Two commas feeding on a nectar rich late flowering veronicastrum. These lea like butterflies lay their eggs on nettles and hops. Their numbers have declined with the loss of hop gardens.
A restless clouded yellow in the orchard meadow, a summer migrant from Europe. Still no sighting of the silver washed fritillary of two summers ago alas. This large orange and black fritillary needs violets in woodland to survive.
The last couple of weeks have really seen numbers pick up in the meadows.
This is a small copper.
This is a common blue attempting to mate with a female who seemed less keen and kept turning away from his advances . This very fresh peacock compared starkly with a poor battered one in the high garden that looked liked shredded paper (not pictured)
One of many gatekeepers. This should be the time for white admiral s who love honeysuckle so keep a look out. They are brown and white.
Hi sorry for the confusion… This is a meadow brown not a gate keeper as it lacks the eyes on the pale area.
The numbers of butterflies soared with the temperatures. 150 in total. With 9 species. The best day since we started recording.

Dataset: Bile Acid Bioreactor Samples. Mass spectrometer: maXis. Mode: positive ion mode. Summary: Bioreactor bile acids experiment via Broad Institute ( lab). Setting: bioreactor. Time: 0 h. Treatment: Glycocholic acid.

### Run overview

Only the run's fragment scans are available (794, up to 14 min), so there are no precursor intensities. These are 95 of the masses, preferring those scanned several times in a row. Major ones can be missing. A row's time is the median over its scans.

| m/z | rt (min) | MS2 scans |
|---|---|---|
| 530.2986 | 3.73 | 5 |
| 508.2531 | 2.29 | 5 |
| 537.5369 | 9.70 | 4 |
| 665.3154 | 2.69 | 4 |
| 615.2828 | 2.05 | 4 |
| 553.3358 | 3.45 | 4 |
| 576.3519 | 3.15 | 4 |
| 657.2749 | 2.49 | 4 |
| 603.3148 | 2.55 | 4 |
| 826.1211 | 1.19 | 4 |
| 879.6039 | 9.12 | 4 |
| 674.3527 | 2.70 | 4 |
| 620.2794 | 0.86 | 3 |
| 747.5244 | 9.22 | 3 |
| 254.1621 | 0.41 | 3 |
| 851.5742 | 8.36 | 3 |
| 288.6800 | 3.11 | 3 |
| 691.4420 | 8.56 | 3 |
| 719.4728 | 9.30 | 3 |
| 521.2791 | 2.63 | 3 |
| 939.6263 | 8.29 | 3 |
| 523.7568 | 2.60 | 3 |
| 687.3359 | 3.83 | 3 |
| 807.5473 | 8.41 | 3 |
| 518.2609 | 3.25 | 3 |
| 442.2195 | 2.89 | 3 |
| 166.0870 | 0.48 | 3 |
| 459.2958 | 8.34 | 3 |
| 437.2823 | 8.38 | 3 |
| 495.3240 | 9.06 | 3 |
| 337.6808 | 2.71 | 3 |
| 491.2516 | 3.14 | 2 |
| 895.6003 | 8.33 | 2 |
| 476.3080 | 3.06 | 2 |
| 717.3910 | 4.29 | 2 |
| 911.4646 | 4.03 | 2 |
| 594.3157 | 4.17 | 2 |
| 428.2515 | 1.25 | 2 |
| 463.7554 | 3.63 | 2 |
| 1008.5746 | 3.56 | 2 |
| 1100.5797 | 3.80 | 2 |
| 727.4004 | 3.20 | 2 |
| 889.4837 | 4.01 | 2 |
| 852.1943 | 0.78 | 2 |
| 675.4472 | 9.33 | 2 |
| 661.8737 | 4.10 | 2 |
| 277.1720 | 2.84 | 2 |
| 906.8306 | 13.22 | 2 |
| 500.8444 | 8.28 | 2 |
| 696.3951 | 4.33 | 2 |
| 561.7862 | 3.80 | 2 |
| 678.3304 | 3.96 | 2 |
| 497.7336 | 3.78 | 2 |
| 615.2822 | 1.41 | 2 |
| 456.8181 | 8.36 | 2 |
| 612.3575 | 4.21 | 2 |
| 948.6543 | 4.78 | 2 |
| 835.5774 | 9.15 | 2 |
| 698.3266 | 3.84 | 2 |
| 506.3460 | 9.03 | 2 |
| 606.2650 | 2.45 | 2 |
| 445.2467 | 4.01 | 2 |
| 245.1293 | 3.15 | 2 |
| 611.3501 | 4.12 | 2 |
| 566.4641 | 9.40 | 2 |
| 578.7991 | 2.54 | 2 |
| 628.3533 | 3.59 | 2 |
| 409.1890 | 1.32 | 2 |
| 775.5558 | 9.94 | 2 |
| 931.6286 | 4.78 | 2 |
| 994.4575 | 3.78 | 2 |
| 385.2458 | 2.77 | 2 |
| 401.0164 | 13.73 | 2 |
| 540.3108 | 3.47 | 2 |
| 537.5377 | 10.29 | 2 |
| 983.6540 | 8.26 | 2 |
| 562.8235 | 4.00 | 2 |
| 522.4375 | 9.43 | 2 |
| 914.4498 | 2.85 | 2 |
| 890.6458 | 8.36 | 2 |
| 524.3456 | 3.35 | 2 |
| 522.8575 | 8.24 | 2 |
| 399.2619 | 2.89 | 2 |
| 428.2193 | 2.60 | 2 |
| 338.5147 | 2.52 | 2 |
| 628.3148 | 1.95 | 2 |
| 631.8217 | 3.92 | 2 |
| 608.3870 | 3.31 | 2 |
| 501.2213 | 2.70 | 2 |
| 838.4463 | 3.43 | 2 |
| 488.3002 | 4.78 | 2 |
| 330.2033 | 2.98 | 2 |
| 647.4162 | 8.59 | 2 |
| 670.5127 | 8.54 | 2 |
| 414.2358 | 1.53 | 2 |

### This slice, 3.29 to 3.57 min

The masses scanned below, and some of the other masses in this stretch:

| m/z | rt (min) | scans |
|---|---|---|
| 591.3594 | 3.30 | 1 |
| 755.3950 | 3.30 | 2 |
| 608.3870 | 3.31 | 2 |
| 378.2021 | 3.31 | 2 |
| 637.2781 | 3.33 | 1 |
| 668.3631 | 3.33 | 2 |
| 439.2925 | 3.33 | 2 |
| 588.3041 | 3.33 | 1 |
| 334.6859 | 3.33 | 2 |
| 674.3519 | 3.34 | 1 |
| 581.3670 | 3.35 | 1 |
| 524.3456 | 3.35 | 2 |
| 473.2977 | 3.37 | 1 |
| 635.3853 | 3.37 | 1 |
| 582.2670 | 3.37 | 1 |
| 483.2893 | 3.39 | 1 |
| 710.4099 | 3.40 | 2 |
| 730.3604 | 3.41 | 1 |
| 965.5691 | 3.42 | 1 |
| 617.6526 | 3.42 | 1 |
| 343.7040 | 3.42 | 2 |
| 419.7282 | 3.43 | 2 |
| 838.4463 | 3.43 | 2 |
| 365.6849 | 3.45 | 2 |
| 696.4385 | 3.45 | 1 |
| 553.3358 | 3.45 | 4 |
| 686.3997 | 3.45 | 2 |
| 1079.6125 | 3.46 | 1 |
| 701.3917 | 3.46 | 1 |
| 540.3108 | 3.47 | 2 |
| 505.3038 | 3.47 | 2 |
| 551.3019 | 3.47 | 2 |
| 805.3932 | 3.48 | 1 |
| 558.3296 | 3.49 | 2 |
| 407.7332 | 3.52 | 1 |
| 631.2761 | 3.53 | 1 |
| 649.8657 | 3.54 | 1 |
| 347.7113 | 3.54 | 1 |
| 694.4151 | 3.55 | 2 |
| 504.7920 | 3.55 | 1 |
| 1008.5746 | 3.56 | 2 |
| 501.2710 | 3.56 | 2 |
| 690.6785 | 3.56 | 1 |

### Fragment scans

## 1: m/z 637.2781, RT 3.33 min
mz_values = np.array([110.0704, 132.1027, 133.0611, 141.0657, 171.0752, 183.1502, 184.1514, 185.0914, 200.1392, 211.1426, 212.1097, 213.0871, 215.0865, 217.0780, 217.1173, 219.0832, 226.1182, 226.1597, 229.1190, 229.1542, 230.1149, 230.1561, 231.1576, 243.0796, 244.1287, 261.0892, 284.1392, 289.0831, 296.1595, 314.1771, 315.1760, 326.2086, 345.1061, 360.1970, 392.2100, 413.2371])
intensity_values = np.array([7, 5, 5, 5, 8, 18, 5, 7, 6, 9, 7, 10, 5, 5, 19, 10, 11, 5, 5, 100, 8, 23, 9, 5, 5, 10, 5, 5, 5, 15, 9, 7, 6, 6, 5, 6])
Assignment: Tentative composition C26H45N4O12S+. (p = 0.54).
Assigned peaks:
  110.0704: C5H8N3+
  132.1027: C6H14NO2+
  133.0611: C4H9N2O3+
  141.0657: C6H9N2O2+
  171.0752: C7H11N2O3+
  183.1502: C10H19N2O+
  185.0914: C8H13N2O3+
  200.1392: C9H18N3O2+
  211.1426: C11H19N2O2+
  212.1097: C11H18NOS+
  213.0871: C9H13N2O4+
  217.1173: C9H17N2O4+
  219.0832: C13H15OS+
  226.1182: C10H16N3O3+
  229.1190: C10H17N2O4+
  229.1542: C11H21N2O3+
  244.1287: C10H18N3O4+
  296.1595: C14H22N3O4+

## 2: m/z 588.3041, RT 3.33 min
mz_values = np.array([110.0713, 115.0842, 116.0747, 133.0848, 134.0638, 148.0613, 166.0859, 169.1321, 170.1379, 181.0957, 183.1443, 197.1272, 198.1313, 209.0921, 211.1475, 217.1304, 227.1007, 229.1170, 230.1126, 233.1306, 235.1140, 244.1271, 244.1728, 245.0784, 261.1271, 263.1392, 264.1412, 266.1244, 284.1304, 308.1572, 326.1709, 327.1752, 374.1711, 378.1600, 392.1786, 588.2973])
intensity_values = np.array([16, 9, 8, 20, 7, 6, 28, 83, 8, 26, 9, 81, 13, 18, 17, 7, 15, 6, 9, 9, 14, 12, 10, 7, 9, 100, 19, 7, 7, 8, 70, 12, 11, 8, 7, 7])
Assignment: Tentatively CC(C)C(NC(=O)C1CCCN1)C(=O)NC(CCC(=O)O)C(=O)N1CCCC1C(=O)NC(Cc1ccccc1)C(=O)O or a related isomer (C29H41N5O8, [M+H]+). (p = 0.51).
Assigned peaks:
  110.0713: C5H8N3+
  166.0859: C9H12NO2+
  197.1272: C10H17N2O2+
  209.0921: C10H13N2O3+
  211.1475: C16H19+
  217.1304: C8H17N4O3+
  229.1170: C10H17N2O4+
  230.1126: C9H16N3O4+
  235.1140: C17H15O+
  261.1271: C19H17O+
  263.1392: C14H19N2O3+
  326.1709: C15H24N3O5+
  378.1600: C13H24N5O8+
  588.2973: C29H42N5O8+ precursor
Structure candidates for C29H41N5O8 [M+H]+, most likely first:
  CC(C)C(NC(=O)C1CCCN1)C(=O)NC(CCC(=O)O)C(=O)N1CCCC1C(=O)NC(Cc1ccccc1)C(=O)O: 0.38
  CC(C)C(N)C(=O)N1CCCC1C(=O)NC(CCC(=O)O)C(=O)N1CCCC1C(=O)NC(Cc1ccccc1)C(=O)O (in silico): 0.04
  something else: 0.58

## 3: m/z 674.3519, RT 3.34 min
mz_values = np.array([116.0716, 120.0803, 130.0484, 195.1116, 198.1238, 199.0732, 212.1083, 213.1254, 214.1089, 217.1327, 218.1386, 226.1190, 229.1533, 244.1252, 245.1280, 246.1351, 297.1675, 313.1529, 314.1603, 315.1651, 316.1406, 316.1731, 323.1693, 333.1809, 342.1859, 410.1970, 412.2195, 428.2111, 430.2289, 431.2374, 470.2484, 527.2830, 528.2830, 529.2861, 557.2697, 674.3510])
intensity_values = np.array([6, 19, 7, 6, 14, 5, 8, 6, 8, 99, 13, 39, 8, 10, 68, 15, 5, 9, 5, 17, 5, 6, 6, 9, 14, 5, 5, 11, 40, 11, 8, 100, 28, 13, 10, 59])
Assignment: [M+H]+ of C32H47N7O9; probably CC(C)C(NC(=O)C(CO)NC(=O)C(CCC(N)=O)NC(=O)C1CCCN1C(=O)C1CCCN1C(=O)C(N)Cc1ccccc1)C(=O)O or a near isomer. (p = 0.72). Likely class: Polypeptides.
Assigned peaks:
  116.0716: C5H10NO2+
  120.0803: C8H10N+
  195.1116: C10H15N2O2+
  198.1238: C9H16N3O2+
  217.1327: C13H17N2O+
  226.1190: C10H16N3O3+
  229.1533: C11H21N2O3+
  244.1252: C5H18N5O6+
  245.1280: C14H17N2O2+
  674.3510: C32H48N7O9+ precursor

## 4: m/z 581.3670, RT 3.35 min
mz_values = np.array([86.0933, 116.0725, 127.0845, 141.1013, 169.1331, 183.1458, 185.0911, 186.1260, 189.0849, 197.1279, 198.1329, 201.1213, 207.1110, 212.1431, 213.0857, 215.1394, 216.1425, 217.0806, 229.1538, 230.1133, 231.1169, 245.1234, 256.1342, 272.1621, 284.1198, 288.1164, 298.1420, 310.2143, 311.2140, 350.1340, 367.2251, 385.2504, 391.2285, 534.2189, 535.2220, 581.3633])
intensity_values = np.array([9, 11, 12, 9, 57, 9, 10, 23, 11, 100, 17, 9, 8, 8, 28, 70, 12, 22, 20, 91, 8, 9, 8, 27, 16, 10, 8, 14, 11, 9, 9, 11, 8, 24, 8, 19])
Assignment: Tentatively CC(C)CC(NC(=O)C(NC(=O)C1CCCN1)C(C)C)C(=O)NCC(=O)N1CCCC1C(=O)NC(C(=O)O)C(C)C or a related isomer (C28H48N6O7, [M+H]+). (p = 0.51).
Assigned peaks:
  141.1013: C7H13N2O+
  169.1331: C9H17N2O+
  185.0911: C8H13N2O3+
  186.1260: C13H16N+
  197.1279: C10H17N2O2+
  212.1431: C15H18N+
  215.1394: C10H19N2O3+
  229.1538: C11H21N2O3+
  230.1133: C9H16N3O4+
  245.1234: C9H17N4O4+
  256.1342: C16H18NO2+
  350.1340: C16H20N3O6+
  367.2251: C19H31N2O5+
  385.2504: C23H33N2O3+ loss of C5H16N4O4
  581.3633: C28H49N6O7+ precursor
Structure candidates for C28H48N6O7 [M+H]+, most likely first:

This red admiral’s markings were glowing as the light shone through its wings as it fed on brambles in the woods.
A comma resting on the telegraph pole in the field. They are nettle feeders and use hops too.
Gate keepers can look like meadow brown and small heath but theirdistinctive pale wing bar helps with ID.
The diminutive ringlet tolerates shady edges of grassand its darker outline in flight help to differentiate it from other browns.
Love is in the air. With temperatures heading for 30 degrees a small skipper scents the air hoping to attract a mate.
Two meadow browns get it together on the prairie. The female will then, with her characteristic lilting flight lay her eggs on the grasses.
A small skipper basking in the morning sun. These little butterflies are never still quivering even at rest with a fast dashing flight they can be mistaken for a moth. They lay their eggs in the sheath of the grass stem and overwinter there as a little group of tiny caterpillars, so most are lost when the meadows are cut annually
This is the flight season of the meadow brown. This female was taking a quick rest between egg laying on the grass in the orchard meadow. The 2nd brood of caterpillars hatch and overwinter low down so more escape the mowing than the skippers.
A Speckled wood guarding a patch of sunlight on the track to the wood.
A pair of common blues were courting and feeding on the prairie.
The odd peacock is about, they look new and shiny so maybe newly hatched from eggs laid by early emerged adults who hibernated .